Last post we talked about how to get in a kayak that you’ve fallen out of. Now you can paddle with confidence, no need to worry about the “what if” scenario. If you haven’t read that one, it’s a great place to start. Click here to read that post.
In this post we’ll be talking about kayak paddling technique. How to paddle a kayak forward, or forward stroke. It’s not terrible complicated, but it can make all the difference once you’ve learned it. Have a fun day on the water with less fatigue is always great. These tips will help you paddle farther for longer while using less energy. Who would like that?
First, let’s talk about our paddle.
Size Does Matter: Like most sports equipment, kayak paddles are best when sized to the individuals needs. Some paddles are longer or shorter, ranging on average from 210cm- 240cm. The length really depends on the type of kayak you will be padding, your style, and your wing span. Be sure to only purchase a paddle from an expert that can help with proper sizing. We’ll get more specific on that in another post. But know that a casual paddler or a larger person will usually use a longer paddle. Someone with a narrow touring kayak or a more aggressive style will use a shorter paddle.
Anatomy: Here are the parts of a paddle. Starting at the tip, that’s called the tip. So clever. Then we have the blade. This has a convex side, or backside that faces away from you. Then a concave side that looks like a spoon, this faces the paddler. The long center part is called the shaft, that’s where our hands go. Where the blade meets the shaft is called the knuckle. If your paddle blade have a long end, that will face up. Pretty straight forward stuff.
To Feather or Not To Feather: Some people prefer to have offset paddle blades, some prefer to have blades that align evenly. Both are great, mostly depends on your style. I personally like a feathered blade on windy days. And a straight paddle on my cruising casual days. The big difference in the two styles is in feathered paddles you have a hand that is loose (called a grease hand), and one that rotates the paddle (called a control or glue hand). This allows the paddle shaft to rotate so it can get full water contact, while the portion out of the water has a smaller profile to cut through the air. With even blades you’ll have a relaxed grip for both hands, no need to rotate.
Hold This: Where to place your hands. You’ll place the center of the paddle on top of your head, place your hands so your arms make 90 degree angles. Sometimes I’ll place tape in this area so I can find it easily.
Have a Seat: How to site while paddling. This can really depend on your kayak, conditions, and what your objective is. But, in general, you’ll want to sit upright with good posture. You’ll also want to make sure your legs are bent so they can help stabilize and rotation to apply power.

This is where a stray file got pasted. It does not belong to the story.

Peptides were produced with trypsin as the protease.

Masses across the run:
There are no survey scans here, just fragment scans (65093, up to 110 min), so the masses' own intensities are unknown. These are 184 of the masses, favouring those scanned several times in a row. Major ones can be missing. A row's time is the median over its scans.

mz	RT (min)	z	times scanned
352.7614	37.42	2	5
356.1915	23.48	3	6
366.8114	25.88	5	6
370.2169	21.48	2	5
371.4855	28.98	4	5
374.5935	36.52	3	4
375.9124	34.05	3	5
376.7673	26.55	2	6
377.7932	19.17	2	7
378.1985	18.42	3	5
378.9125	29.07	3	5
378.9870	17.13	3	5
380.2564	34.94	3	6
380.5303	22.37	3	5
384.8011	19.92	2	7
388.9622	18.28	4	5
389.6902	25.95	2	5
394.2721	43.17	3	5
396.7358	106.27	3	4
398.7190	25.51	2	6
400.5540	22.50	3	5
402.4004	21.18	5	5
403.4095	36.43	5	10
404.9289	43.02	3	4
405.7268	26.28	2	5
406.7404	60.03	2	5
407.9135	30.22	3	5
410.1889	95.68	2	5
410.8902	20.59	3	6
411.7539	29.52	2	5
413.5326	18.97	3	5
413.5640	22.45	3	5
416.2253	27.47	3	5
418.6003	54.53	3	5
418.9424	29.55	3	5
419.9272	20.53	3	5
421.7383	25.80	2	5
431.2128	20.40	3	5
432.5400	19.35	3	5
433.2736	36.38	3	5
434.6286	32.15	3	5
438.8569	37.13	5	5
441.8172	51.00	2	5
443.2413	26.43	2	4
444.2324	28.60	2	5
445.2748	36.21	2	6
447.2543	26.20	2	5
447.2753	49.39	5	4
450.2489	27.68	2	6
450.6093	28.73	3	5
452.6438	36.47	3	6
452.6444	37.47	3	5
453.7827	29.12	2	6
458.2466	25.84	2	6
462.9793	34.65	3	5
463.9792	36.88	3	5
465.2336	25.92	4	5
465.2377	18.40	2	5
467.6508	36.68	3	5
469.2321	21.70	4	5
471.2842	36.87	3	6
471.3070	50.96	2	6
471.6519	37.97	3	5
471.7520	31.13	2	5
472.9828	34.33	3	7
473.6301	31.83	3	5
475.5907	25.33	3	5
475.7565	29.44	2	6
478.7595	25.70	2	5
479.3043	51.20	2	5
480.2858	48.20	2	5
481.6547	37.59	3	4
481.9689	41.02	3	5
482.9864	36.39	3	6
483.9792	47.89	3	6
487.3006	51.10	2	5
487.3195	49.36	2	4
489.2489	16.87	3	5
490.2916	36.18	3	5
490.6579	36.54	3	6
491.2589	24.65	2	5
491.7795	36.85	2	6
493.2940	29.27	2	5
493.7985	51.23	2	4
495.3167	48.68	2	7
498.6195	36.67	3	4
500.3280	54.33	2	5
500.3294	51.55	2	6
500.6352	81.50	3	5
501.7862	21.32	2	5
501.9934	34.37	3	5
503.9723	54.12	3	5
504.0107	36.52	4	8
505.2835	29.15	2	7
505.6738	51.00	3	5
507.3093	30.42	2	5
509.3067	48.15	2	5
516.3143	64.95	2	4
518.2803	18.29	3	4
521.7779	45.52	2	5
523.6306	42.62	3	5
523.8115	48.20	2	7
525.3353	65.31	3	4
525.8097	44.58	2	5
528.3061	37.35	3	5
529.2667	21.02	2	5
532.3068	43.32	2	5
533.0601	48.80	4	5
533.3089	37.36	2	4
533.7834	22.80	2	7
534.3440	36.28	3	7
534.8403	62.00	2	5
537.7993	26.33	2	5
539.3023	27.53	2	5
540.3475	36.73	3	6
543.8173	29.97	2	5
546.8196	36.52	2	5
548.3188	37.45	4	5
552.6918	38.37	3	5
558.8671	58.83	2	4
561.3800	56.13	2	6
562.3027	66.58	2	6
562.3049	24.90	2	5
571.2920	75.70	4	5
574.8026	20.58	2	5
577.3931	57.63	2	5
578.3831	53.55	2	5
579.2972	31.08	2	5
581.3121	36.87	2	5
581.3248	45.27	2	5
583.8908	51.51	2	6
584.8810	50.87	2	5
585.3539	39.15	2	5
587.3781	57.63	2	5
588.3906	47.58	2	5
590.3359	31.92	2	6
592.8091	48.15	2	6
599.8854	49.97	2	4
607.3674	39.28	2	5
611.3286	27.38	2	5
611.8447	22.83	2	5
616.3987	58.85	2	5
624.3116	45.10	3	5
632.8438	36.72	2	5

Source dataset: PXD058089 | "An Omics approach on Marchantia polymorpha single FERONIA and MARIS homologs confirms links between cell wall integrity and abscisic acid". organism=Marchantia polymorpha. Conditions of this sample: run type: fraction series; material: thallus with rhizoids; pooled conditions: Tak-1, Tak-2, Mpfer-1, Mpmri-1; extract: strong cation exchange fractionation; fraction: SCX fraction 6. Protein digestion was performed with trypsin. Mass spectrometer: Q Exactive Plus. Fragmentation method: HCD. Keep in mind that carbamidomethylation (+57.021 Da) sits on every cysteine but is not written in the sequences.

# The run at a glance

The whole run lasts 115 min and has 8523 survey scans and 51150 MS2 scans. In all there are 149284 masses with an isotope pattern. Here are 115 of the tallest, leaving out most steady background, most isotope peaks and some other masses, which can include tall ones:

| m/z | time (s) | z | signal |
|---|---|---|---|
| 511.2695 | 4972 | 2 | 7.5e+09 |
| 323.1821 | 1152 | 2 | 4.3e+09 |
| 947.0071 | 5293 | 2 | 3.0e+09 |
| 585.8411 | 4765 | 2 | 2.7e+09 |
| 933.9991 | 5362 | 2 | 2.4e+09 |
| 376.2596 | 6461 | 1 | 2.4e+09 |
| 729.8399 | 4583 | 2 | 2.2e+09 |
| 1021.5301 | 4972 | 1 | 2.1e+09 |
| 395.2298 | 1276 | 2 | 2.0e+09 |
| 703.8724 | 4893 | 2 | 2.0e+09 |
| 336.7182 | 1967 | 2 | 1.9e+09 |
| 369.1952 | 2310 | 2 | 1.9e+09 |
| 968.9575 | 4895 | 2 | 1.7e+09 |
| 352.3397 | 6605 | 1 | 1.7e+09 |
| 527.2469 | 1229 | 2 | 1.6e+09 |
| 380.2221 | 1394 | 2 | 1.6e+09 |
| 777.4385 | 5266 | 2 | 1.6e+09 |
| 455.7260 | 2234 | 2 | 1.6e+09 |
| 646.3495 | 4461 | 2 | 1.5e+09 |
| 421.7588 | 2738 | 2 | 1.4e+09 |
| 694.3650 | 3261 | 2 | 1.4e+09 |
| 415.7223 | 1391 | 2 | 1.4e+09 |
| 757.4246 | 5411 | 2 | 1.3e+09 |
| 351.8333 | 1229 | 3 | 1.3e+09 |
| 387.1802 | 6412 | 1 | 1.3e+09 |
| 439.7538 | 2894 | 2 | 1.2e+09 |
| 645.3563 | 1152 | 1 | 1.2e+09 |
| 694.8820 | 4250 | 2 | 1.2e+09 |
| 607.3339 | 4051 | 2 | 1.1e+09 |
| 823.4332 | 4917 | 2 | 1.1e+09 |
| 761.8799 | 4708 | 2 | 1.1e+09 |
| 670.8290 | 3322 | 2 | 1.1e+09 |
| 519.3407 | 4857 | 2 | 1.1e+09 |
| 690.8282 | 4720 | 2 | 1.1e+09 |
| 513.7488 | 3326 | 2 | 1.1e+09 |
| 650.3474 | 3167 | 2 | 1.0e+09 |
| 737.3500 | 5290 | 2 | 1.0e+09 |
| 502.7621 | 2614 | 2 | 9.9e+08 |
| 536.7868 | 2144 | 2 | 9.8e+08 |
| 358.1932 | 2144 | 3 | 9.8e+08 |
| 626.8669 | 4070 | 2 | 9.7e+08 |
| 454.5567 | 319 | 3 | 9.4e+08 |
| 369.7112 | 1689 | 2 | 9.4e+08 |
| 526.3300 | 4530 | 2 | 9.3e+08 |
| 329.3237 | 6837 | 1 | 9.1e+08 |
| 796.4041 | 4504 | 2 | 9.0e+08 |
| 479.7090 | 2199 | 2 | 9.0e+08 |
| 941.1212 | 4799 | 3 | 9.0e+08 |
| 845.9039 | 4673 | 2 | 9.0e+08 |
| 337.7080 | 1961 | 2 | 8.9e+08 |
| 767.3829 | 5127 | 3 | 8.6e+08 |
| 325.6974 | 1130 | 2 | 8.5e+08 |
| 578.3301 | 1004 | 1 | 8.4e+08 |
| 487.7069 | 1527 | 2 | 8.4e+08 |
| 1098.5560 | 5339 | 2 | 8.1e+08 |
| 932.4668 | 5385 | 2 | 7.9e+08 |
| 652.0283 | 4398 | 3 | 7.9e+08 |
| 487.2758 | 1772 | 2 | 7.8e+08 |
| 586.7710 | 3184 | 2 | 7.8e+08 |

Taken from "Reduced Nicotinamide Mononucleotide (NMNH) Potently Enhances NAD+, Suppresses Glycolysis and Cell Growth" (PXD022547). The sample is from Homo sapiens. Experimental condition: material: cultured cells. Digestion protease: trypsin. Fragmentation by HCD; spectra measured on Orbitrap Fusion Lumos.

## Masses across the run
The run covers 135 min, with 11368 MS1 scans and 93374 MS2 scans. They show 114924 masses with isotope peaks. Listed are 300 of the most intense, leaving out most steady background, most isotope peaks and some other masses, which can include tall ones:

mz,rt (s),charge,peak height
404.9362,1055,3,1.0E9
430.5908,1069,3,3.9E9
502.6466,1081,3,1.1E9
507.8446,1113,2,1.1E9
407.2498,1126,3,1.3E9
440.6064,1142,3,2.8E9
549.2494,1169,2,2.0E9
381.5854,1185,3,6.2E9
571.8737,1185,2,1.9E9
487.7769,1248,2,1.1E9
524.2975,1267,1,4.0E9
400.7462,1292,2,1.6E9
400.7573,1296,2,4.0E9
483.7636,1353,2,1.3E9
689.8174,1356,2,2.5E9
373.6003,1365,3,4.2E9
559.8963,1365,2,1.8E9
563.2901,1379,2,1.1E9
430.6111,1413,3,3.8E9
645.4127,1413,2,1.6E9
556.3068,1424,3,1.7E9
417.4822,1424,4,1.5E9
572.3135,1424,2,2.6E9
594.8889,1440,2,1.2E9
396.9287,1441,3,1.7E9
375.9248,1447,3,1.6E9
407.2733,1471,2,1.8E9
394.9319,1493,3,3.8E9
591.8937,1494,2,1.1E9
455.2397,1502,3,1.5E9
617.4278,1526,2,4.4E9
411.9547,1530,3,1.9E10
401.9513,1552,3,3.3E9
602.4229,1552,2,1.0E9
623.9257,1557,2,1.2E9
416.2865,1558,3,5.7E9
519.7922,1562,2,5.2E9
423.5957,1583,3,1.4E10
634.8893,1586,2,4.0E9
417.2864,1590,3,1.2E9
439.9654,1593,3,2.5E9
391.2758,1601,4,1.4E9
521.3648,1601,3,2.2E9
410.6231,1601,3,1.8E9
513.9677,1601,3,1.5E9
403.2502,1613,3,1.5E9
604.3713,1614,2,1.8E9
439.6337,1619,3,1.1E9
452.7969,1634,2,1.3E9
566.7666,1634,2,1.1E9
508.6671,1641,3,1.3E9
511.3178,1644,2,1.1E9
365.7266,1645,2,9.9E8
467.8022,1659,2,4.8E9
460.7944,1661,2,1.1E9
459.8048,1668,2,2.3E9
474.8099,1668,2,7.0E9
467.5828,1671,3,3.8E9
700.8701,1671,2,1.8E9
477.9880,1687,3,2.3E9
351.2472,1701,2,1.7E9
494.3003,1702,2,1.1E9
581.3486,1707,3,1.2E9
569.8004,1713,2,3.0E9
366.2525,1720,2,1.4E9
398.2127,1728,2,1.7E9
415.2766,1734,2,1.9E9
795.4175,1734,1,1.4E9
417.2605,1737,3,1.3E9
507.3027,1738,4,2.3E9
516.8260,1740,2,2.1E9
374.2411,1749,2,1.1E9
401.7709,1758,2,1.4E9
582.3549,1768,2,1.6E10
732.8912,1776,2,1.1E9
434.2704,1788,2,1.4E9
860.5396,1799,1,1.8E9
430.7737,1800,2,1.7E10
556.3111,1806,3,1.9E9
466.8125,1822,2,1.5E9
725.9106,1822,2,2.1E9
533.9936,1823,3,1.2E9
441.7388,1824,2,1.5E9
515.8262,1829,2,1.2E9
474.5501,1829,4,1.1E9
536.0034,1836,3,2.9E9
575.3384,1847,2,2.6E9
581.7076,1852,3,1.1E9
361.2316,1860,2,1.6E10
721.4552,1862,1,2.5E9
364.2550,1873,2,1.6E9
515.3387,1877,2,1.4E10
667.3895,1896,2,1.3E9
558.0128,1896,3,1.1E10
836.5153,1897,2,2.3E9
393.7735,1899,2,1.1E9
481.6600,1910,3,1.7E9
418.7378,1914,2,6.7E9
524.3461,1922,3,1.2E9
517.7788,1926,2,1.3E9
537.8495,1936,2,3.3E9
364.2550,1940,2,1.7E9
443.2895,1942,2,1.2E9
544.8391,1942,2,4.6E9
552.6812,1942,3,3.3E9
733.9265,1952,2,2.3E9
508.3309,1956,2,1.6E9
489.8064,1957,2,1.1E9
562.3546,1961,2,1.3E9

Move Along: How to move forward, or forward stroke. This is can be broken down into three phases, also known as CPR. This stands for Catch, Power, Recover. Sometimes it’s broken down into 4 phases, but I like the CPR acronym.
- Catch – Ideally the paddle will enter the water at your toes, that will require some rotation. If you lead with your shoulder, this will give you the reach and rotation needed. Get a full blade in the water. I mean all of it.
- Power – Fallow through with a pull that unwinds your rotated upper body. I’ve seen some experts with straight arms and some with bent. It’s not super comfy to have locked out arms, but it’s definitely faster. So, maybe a bit of both, depending on what you’re doing. I’ve found it most comfortable with a slight bend, the point is to not rely on your arms, though. They are best used to supplement power and guide your paddle.
- Recover – This starts when your paddle reaches your hip. You’ll exit the paddle out of the water as cleanly as possible, try not to scoop a bunch of water. Usually an exit without splashes is ideal.
The process will cycle until you’re too tired, reached your destination, or spot a dolphin swimming by. Something I thing when I’m focusing on my technique is something learned while competitive swimming. Smooth is fast, try not to disturb the water, try to keep the splashes from your paddle as small as possible. This will translate to less wasted energy and much more efficient paddle stroke.
This is also a very basic break down of the technique, a starting place really. There is lots more to learn, this will give you a great knowledge base, and you’ll be much faster than your friends.